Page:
Ng: Our first speaker in the session on Asian medical ethics is Prof. Manickavel from Nepal. Are there any questions?
Daniels: Thanks very much, first of all, for a very interesting and helpful paper. I have been increasingly thinking about the way in which the technological developments, particularly in relation to assisted reproduction, are actually dependent on culture and of course the family of that culture. It is almost as if these developments are driving cultural change and yet we have no idea where those changes are hidden and or what seems to be occurring. I wonder if you might like to comment on that observation.
Manickavel: I think that you're right. And that the culture is based on the family, so whatever affect there is on the family, it will also affect culture.
Yoon: Our next speaker is Prof. Noritoshi Tanida. We have time for one question?
Leavitt: I'm a little bit confused about your table in your paper, because you talked about voluntary and non-voluntary; but then at the bottom you only refer to approval of the family and I don't see any mention of approval by the patient. So my question is in your figures here, if you have approval by the family, of a comatose patient who is not in the position to approve or disapprove, would you call this voluntary or not?
Tanida: It's only voluntary only if the patient requests it.
Ng: The next speaker is Dr. Kang Shinik from Korea. We have time for one question.
Shinagawa: Medical ethics should be classified into two categories. One is doctor-patient relationship. The other is doctor or physician - patient ethics. As far as I understand, when discussing about medical ethics, it is important to take into consideration cultural context. For example, you mentioned about the United States. I think if you look at the range of the spectrum from the U.S to Canada, there are many different kinds of medical ethics. We need to example the system in each country.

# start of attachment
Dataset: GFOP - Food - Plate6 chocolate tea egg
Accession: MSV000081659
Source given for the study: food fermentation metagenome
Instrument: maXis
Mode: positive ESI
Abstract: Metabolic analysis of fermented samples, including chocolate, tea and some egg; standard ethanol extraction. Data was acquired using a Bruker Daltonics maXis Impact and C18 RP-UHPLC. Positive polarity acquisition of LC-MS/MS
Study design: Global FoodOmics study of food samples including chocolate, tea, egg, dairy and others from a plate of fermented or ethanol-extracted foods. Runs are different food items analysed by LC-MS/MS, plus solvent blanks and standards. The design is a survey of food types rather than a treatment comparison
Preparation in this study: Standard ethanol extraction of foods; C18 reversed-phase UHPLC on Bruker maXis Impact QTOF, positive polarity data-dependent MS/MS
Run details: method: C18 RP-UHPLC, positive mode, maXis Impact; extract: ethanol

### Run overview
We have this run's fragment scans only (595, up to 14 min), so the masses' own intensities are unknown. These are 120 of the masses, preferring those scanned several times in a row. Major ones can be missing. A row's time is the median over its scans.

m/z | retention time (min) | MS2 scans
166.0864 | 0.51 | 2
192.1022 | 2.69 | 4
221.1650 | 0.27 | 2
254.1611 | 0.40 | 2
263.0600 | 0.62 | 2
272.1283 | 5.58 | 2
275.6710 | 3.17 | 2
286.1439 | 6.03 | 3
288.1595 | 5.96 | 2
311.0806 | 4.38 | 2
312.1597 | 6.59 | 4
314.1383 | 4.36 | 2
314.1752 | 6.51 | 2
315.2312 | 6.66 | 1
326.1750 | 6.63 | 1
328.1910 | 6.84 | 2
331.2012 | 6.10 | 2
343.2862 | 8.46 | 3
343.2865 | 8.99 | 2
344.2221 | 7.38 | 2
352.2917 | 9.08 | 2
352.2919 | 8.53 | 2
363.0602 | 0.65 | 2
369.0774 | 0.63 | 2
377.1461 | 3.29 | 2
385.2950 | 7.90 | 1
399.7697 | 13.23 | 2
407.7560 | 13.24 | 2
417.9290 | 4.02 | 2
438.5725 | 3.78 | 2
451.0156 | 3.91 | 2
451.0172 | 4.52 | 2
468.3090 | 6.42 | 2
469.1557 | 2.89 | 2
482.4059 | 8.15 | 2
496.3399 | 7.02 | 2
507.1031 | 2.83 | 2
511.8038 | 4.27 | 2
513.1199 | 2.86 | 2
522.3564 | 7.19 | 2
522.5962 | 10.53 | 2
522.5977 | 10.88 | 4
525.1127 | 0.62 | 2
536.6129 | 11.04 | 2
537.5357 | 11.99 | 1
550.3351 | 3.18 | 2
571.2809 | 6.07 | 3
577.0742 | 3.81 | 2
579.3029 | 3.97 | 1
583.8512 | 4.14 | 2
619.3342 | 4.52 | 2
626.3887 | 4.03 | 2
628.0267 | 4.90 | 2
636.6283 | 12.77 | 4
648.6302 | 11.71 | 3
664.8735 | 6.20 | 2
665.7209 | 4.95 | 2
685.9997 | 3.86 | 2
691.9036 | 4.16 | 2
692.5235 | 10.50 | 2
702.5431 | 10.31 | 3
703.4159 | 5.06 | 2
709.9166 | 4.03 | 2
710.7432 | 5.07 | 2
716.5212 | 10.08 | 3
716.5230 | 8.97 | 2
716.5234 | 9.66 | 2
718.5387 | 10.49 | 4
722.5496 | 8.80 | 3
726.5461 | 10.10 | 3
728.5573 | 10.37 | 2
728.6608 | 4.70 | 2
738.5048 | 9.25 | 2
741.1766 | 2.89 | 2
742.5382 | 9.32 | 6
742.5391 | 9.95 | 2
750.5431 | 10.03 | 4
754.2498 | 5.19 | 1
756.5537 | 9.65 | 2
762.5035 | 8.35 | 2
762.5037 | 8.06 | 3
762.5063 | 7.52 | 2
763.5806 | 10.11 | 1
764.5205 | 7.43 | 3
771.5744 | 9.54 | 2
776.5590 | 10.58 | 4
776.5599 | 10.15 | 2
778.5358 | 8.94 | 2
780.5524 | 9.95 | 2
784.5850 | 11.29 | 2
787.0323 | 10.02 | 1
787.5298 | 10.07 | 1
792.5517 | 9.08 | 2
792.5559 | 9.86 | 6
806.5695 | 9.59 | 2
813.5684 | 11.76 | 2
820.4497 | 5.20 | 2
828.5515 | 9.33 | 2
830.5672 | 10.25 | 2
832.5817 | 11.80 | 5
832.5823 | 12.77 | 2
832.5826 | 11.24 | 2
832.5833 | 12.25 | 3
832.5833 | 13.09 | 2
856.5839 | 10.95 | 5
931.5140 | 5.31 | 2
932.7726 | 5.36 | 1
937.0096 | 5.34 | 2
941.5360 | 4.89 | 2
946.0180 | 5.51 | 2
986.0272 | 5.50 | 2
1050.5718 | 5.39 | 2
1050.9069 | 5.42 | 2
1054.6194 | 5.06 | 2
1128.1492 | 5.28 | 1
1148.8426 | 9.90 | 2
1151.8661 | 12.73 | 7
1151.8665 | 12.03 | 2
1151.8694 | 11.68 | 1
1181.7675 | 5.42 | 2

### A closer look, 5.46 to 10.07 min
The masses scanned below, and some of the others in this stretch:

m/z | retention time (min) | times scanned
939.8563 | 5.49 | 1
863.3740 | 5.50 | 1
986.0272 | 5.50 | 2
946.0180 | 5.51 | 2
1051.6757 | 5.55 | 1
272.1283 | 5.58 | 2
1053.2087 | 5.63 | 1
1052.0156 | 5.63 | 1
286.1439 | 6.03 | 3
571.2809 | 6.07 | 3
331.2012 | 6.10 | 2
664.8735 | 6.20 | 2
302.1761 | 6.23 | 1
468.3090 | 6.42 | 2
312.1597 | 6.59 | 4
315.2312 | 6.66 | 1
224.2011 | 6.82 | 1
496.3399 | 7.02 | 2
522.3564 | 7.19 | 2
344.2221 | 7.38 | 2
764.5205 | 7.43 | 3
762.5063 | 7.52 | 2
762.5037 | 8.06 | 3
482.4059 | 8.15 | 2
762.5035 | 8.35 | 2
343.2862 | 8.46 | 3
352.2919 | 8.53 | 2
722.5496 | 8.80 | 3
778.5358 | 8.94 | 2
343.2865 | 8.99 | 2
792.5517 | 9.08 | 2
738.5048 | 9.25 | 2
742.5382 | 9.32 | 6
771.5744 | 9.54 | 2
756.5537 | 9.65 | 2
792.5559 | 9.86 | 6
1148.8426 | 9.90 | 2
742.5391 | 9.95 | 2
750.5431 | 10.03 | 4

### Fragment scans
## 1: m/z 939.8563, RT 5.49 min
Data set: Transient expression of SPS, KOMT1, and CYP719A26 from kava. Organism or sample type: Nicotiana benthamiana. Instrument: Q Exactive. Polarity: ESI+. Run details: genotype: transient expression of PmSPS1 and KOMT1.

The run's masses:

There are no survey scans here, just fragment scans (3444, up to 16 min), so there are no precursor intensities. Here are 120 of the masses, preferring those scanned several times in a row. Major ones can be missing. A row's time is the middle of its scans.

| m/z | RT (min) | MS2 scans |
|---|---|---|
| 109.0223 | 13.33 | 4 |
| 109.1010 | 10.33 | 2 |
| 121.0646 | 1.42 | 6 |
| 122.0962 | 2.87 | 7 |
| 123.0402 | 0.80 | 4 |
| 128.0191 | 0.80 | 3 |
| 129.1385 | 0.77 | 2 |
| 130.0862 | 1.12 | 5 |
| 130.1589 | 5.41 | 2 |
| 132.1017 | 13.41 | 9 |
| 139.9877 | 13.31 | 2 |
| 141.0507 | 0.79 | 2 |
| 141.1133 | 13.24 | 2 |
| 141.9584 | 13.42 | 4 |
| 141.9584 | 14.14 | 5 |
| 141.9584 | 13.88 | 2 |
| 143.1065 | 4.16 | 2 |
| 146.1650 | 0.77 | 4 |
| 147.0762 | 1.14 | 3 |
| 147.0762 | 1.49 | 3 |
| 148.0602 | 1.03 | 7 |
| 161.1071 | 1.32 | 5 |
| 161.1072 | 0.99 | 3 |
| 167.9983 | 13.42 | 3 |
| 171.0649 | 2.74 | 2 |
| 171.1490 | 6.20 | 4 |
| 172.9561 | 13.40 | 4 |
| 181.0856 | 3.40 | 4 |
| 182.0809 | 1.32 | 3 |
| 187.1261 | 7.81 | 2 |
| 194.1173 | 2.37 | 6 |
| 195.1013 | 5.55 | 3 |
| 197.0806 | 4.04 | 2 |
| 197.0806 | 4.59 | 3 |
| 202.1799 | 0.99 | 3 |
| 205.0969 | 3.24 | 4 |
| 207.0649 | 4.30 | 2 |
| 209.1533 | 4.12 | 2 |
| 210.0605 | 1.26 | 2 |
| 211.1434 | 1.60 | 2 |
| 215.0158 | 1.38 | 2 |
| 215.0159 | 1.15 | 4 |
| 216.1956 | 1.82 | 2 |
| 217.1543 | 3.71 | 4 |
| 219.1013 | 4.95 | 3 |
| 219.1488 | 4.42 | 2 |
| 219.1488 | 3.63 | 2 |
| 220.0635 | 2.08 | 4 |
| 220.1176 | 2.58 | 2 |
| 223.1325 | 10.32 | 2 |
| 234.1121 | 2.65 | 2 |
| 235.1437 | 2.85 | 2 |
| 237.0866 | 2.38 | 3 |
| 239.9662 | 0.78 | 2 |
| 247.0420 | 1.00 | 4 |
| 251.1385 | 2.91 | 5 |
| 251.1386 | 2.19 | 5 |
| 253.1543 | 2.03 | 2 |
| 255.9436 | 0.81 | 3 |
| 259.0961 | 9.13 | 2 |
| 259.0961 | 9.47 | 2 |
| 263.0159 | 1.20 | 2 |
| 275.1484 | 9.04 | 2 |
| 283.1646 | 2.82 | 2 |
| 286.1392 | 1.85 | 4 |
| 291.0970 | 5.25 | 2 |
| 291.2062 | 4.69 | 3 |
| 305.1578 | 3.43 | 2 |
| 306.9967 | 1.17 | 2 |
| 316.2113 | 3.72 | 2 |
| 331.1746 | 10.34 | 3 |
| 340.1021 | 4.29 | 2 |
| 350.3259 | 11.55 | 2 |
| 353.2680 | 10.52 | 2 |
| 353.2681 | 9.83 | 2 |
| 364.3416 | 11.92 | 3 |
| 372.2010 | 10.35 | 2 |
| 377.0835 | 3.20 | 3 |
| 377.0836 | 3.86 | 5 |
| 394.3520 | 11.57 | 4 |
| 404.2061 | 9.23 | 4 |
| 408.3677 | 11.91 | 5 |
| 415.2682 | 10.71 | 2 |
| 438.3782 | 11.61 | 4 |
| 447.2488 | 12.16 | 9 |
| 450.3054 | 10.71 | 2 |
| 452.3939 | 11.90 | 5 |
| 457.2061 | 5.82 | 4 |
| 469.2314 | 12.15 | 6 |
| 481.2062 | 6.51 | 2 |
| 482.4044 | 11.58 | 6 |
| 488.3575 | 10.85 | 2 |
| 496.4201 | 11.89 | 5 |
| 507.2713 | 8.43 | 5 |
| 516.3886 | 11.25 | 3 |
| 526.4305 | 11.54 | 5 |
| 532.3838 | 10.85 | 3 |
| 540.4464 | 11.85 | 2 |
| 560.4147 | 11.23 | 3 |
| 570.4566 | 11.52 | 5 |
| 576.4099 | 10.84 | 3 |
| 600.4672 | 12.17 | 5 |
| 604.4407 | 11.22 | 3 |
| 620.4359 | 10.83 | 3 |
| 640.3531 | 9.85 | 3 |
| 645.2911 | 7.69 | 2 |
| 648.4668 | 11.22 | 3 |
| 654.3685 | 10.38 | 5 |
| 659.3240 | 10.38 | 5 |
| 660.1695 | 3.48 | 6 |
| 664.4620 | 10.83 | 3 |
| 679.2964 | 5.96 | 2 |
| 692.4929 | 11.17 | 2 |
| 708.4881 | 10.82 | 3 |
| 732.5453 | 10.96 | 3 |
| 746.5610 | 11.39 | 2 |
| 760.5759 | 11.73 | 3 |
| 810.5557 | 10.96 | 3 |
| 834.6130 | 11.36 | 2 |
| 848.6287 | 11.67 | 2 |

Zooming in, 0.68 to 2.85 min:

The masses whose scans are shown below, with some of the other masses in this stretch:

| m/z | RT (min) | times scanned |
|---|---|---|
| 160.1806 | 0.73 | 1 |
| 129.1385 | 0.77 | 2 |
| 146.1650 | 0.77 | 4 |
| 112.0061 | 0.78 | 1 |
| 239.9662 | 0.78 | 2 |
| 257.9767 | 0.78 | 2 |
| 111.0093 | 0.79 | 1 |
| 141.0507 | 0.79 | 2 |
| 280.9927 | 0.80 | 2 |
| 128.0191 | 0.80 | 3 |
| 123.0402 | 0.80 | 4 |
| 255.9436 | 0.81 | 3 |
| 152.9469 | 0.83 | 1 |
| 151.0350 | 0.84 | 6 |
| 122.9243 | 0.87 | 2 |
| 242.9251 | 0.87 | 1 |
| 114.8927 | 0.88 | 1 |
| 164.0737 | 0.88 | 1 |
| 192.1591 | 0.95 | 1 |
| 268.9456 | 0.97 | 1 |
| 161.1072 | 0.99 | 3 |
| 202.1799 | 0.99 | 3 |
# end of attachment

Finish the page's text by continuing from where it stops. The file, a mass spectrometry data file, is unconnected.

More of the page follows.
Kang: Yes. I think bioethicists tend to ignore the history of medicine. In the history of medicine there are many different types of medical tradition. This must be considered. What I wanted to stress in this presentation was that we, Koreans, have to make our own professional ethics, which is different from other countries.
Yoon: The next speaker is Dr. Li Zhonglin. We thank Dr. Yanguang Wang for translating, and there is time for some questions.
Hwang Sang-Ik: What is a socialist market economy?
Li Zhonglin (translated by Wang): The Chinese system is trying to make a market now. It is Chinese style-market economy.
Hwang Sang-Ik: Is China making a hybrid between market and socialism? The capitalist market is difficult.
Wang: If you want to make the concept clear it is best to check in the newspaper about the economic system.
Bhardwaj: My question is related to the previous question. For access to market economy, you have a central accreditation system. Do you also have a central accreditation system to assess the ethical aspects of this?
Wang: We have one under the Ministry of Health also one under the Chinese Academy for Social Sciences. The focus is to try to study many ethical issues and hold many conferences on these things.
Doering: You mentioned that China has to build a suitable theory for medical ethics. I think we all agree with that. And I think many countries need that, but who's responsible for doing that? Do you have something in mind like the previous speaker, discourse or something like that? And to what standards of criteria do you think this theory should be built?
Wang: Prof. Li and many scholars have held many conferences. There are some projects in Shanghai and Beijing now to address these.
Ng: Our next speaker is Dr. Pinit Ratanakul. Are there any questions?
Yu: How common is the practice you describe? How many temples have been opened to house the AIDS patients? The second question is what is the reaction of the Buddhist community at large to this practice of some Buddhist monks?
Ratanakul: At present, there are about 20 temples that are operated as hospices for sick patients. Before the monks started treating these patients without any medical knowledge or protection like gloves, just compassion. The general public was afraid of contamination. But the monk's example has changed the images. Luckily, no monk has been infected. From this example, the public has become more sympathetic to the plight of these patients. People have now donated more for these temples. But still there are very few who would volunteer to help the patients directly.
Zawawi: I would like to ask about the extent of assistance that the Thai government towards HIV infected patients. Does the government assist these temples?
Ratanakul: At first the government didn't want to deal with this issue. But the story of the monks was highly publicized in media to the point that there were daily accounts about it. Then the government decided to allocate large amounts of funds to the temples. Even the King became concerned about this problem. About 3-4 medical schools have also sent doctors and nurses to assist in these temples. The government has given these medical schools more adequate funding for this project. So our government has actually become better because of this action by the monks. The duty of the government was awoken by the monk's action.
Ng: Thank you for a most interesting session.